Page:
About Me

A blog wherein a literary agent will sometimes discuss his business, sometimes discuss the movies he sees, the tennis he watches, or the world around him. In which he will often wish he could say more, but will be obliged by business necessity and basic politeness and simple civility to hold his tongue. Rankings are done on a scale of one to five Slithy Toads, where a 0 is a complete waste of time, a 2 is a completely innocuous way to spend your time, and a 4 is intended as a geas compelling you to make the time.

Tuesday, January 3, 2012

Barnes & Borders

Publishers Lunch Daily has a list of Barnes & Noble locations that have quietly closed at the end of 2011.

The demise of their big and busy store in the University Village mall just down the hill from the University of Washington and its University Bookstore had been known to me earlier. But also of interest is that their store in Washington DC's Georgetown neighborhood has also shuttered.

Going back fifteen years ago in the earliest days of B&N's nationwide superstore expansion, they would take out ads in places like The New Republic to ballyhoo their wonderful selection, including of academic, scholarly U Press type books. Those two stores, University Village and Georgetown, were two of the half dozen or so locations that would be specifically included in those posts. So to see those two stores closing at pretty much the same time kind of brings down the curtain on a small part of the book superstore era.

The University Village store is one that I'll certainly miss as a literary agent for sf/fantasy. Not so much the one in Georgetown, which sold very little in the genre though it was overall still considered a kind of flagship store for the company and had a depth of inventory that went beyond what was justified by its sales. That store gave me "Evanston moments."

Because it was visiting Evanston, IL, I'd guess when I was over for WorldCon in 2000, that I first came across a Borders with a really really godawful surprisingly bad sf/fantasy section, which theretofore I'd never known such a thing existed, and then popped across the street to the B&N which had a much better selection, but you could tell by looking at the yellowed books and how they would have the 5th printing of a Deathstalker novel that was several months into a 6th printing that they weren't actually selling sf/fantasy but at least deserved credit for having the selection.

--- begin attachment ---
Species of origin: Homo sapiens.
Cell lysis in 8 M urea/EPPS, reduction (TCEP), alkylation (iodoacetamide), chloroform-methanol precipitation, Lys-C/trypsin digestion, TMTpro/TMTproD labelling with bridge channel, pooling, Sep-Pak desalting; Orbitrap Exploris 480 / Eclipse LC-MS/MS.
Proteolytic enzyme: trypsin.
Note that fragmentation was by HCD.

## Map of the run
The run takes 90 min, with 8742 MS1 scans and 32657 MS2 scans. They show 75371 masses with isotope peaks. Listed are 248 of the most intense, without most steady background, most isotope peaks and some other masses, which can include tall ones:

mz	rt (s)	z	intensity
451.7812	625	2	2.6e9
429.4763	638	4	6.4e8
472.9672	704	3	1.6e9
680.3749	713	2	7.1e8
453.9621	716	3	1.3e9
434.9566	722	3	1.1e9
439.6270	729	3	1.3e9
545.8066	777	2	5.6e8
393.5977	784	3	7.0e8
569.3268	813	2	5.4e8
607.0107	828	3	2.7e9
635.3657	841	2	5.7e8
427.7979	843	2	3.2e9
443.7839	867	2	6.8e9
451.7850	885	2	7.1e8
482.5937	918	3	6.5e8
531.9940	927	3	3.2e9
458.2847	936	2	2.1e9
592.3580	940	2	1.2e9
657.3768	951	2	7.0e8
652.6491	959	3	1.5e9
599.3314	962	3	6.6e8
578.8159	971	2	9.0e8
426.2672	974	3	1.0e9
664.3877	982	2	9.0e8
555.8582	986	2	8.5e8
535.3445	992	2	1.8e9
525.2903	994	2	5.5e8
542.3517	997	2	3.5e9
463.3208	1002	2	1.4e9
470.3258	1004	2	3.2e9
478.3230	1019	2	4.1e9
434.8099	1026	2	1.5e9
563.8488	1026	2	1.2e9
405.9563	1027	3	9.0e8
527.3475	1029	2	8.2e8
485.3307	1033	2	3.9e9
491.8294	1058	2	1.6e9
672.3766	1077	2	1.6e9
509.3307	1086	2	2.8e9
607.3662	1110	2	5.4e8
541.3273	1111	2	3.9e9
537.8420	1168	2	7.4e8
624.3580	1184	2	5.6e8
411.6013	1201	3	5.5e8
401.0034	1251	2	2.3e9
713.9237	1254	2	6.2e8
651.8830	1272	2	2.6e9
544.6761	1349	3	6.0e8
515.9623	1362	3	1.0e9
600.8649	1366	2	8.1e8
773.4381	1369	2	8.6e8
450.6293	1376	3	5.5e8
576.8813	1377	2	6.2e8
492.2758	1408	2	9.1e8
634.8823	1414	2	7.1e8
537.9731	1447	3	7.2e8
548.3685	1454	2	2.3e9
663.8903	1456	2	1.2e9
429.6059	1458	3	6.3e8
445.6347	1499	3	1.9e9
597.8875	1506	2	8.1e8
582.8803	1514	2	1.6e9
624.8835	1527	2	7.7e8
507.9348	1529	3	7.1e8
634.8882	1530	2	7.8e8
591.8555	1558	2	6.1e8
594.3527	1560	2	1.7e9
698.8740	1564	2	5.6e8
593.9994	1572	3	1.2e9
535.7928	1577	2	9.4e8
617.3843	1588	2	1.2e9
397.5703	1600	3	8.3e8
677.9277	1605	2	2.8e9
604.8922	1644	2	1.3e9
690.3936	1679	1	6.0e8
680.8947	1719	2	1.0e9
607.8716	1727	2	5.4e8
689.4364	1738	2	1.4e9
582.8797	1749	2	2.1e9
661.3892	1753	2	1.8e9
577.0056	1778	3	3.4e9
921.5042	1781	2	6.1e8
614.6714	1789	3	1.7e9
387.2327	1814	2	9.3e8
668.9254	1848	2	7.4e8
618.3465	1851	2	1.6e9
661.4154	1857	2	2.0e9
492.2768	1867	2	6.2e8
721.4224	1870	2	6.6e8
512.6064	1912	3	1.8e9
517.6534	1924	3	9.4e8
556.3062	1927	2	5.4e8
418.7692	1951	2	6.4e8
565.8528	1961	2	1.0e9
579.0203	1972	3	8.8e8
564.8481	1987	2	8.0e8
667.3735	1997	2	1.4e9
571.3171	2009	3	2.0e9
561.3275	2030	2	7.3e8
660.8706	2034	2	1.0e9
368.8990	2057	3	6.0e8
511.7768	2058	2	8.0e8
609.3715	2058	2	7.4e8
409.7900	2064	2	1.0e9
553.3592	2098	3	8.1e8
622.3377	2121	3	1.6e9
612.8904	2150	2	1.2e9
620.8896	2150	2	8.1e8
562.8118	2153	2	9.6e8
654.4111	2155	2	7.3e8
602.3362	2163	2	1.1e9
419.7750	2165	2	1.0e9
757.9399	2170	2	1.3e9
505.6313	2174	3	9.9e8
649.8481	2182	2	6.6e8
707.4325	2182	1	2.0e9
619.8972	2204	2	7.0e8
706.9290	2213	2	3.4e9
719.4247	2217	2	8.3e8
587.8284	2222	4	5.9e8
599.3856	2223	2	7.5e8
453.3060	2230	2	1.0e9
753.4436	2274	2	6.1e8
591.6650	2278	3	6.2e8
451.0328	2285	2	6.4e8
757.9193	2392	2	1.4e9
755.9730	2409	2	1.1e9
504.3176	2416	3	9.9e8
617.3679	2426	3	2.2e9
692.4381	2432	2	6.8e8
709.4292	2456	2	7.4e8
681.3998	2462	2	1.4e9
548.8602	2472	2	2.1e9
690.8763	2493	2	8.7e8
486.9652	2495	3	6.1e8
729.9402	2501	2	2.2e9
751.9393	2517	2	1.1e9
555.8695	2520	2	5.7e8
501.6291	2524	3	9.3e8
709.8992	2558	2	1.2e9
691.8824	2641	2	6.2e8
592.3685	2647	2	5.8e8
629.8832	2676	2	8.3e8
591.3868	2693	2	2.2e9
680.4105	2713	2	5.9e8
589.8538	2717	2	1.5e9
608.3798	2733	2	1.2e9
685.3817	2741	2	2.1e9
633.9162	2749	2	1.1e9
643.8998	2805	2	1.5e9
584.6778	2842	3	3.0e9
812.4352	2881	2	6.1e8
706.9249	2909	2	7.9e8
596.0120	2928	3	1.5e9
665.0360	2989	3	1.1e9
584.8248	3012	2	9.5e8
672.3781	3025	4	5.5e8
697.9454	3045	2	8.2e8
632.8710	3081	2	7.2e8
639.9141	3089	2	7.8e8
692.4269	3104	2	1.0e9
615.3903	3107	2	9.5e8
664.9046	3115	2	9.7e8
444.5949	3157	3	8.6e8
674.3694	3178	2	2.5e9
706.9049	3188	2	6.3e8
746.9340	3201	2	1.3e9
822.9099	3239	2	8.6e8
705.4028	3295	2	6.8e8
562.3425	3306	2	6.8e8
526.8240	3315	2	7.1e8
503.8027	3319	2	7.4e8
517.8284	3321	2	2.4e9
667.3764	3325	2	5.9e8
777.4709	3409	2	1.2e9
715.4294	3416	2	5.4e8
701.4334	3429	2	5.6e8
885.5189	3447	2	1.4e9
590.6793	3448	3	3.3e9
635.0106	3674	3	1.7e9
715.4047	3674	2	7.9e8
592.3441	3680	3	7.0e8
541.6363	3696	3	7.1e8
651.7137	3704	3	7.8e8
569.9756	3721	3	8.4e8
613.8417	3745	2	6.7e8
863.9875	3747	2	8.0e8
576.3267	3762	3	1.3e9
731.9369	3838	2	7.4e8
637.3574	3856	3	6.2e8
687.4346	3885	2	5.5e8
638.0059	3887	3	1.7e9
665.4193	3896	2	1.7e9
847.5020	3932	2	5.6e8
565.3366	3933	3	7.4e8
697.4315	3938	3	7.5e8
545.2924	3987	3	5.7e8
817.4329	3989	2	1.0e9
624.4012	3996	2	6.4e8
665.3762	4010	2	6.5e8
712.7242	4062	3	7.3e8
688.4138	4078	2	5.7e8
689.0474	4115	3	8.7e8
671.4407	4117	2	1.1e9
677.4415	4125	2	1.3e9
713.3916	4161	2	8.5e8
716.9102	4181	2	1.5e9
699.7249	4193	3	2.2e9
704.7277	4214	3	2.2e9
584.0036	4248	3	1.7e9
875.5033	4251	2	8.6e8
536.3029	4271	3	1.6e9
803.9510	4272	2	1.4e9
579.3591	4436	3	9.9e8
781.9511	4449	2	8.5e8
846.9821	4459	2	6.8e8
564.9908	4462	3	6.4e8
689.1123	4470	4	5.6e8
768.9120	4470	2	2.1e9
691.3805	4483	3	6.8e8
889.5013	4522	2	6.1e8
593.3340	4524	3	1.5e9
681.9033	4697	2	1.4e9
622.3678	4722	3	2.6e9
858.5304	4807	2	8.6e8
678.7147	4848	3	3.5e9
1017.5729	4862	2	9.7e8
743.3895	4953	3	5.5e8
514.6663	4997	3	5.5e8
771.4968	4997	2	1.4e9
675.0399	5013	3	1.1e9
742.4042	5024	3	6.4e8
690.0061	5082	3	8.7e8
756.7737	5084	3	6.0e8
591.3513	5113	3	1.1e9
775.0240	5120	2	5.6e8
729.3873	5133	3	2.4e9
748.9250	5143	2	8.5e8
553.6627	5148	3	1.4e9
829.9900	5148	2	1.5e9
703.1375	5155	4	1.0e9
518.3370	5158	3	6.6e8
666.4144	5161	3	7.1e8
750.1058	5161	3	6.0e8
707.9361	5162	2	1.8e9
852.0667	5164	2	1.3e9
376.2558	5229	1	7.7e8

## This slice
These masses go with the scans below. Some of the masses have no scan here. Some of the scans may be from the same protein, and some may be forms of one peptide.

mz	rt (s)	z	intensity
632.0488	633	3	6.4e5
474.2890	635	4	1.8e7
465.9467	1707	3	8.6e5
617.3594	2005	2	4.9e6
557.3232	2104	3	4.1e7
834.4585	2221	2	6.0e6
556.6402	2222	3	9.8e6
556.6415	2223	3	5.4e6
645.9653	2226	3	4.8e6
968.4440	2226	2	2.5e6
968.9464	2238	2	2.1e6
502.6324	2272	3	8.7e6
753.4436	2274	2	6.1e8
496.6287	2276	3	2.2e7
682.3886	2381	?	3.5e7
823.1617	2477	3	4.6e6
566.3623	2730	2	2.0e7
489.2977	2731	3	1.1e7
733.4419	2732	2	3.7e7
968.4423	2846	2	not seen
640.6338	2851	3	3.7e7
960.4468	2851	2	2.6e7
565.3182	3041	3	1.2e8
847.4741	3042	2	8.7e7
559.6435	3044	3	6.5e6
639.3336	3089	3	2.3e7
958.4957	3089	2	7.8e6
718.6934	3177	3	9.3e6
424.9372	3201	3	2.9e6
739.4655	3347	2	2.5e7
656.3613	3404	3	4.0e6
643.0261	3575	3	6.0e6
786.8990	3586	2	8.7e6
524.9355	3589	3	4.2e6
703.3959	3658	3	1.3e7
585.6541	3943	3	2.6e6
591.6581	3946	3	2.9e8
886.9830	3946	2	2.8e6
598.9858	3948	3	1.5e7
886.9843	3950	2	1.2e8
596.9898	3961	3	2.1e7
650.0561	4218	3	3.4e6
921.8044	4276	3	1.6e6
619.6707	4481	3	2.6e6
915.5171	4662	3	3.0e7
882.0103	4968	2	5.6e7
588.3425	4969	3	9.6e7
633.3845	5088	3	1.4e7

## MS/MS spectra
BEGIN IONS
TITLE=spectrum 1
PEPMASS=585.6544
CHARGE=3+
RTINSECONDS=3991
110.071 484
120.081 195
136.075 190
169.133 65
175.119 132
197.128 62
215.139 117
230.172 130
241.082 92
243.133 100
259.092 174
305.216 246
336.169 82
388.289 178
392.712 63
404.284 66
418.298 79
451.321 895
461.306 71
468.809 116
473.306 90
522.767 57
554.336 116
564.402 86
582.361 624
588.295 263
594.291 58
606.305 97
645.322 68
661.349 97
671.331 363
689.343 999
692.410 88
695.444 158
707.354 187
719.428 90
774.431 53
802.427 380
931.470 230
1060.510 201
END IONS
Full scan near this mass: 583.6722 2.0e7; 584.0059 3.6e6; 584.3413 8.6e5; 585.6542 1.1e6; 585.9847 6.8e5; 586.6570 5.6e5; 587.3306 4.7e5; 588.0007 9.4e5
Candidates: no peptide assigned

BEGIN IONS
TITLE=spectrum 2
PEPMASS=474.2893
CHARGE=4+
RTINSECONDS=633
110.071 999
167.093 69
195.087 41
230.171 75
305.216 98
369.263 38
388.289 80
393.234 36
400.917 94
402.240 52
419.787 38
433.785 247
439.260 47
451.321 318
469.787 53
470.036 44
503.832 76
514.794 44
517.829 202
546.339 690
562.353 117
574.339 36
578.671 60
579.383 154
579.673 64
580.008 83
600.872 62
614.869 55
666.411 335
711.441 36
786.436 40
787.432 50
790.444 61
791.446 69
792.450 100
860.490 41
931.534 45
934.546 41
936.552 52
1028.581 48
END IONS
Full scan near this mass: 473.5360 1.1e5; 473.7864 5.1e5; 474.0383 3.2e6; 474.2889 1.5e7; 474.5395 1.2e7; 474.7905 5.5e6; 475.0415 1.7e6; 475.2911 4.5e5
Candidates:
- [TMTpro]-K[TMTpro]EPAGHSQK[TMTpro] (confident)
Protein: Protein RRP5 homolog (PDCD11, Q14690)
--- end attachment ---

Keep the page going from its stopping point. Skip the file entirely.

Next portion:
That was a strength of B&N for many years, to have a more consistent core title selection across their entire range of stores, and that was the Georgetown store, to go in and be grateful they were carrying a lot of JABberwocky titles but to be deeply depressed by the deeply yellowed tops of the books.

But to get to the actual two points of the post...

1. B&N is getting very Borders like in their selection now. They're no longer bothering with a core stock across the full range of their stores. It used to be, and I felt this lack of brand identity was a very big problem for Borders that did not serve them well, that I could go to the Borders in Commack and find half the selection of the Stony Brook store a few miles away, while the B&N gap was more like 2/3 or 3/4 of the title count in a bad store vs. a good one. Now, the Tribeca B&N carries fewer than half the titles in Union Square. The B&N in Bayside Queens carries only two of the six "Lost Fleet" paperbacks, and these are up there with the Nightside books as the top-selling JABberwocky titles after Charlaine Harris, Brandon Sanderson and Peter Brett.

Now, B&N doesn't have to worry about physical competition the way Borders had to worry about competition from B&N. But there is competition from Amazon. There's a school of thought that says it doesn't make any sense for B&N to compete with the long tail of Amazon because there's no way to do it so why even try, as a B&N you're selling something other than whether the store carries two Lost Fleet paperbacks or six. I'm not there. Cost of inventory in mass market is not a huge factor in the success or failure of your business, I still think if you're a B&N and you want to give people an excuse to get in their car and visit your store that you can't nickle and dime. B&N knew this once, and it saddens me that they no longer do. That said, times have changed, and maybe it doesn't matter the way it did six or eight years ago that your stores had full runs of the key series while the other guys did not.

2. I used to visit DC for a four day weekend in no small part because I loved to take the temperature of a very big bookselling market. I could easily visit 6 B&N, 8 Borders, a handful of Waldenbooks, a few Daltons, a handful of Olsson's, some Books a Million. I could easily visit a very very impressive 30-35 bookstores over a long weekend. Now there's nothing left to visit. The mall stores slowly disappeared. Then Olsson's went bankrupt. Then Borders started to close the underperformers before now closing entirely. And the Books a Million in Old Town Alexandria is gone as well.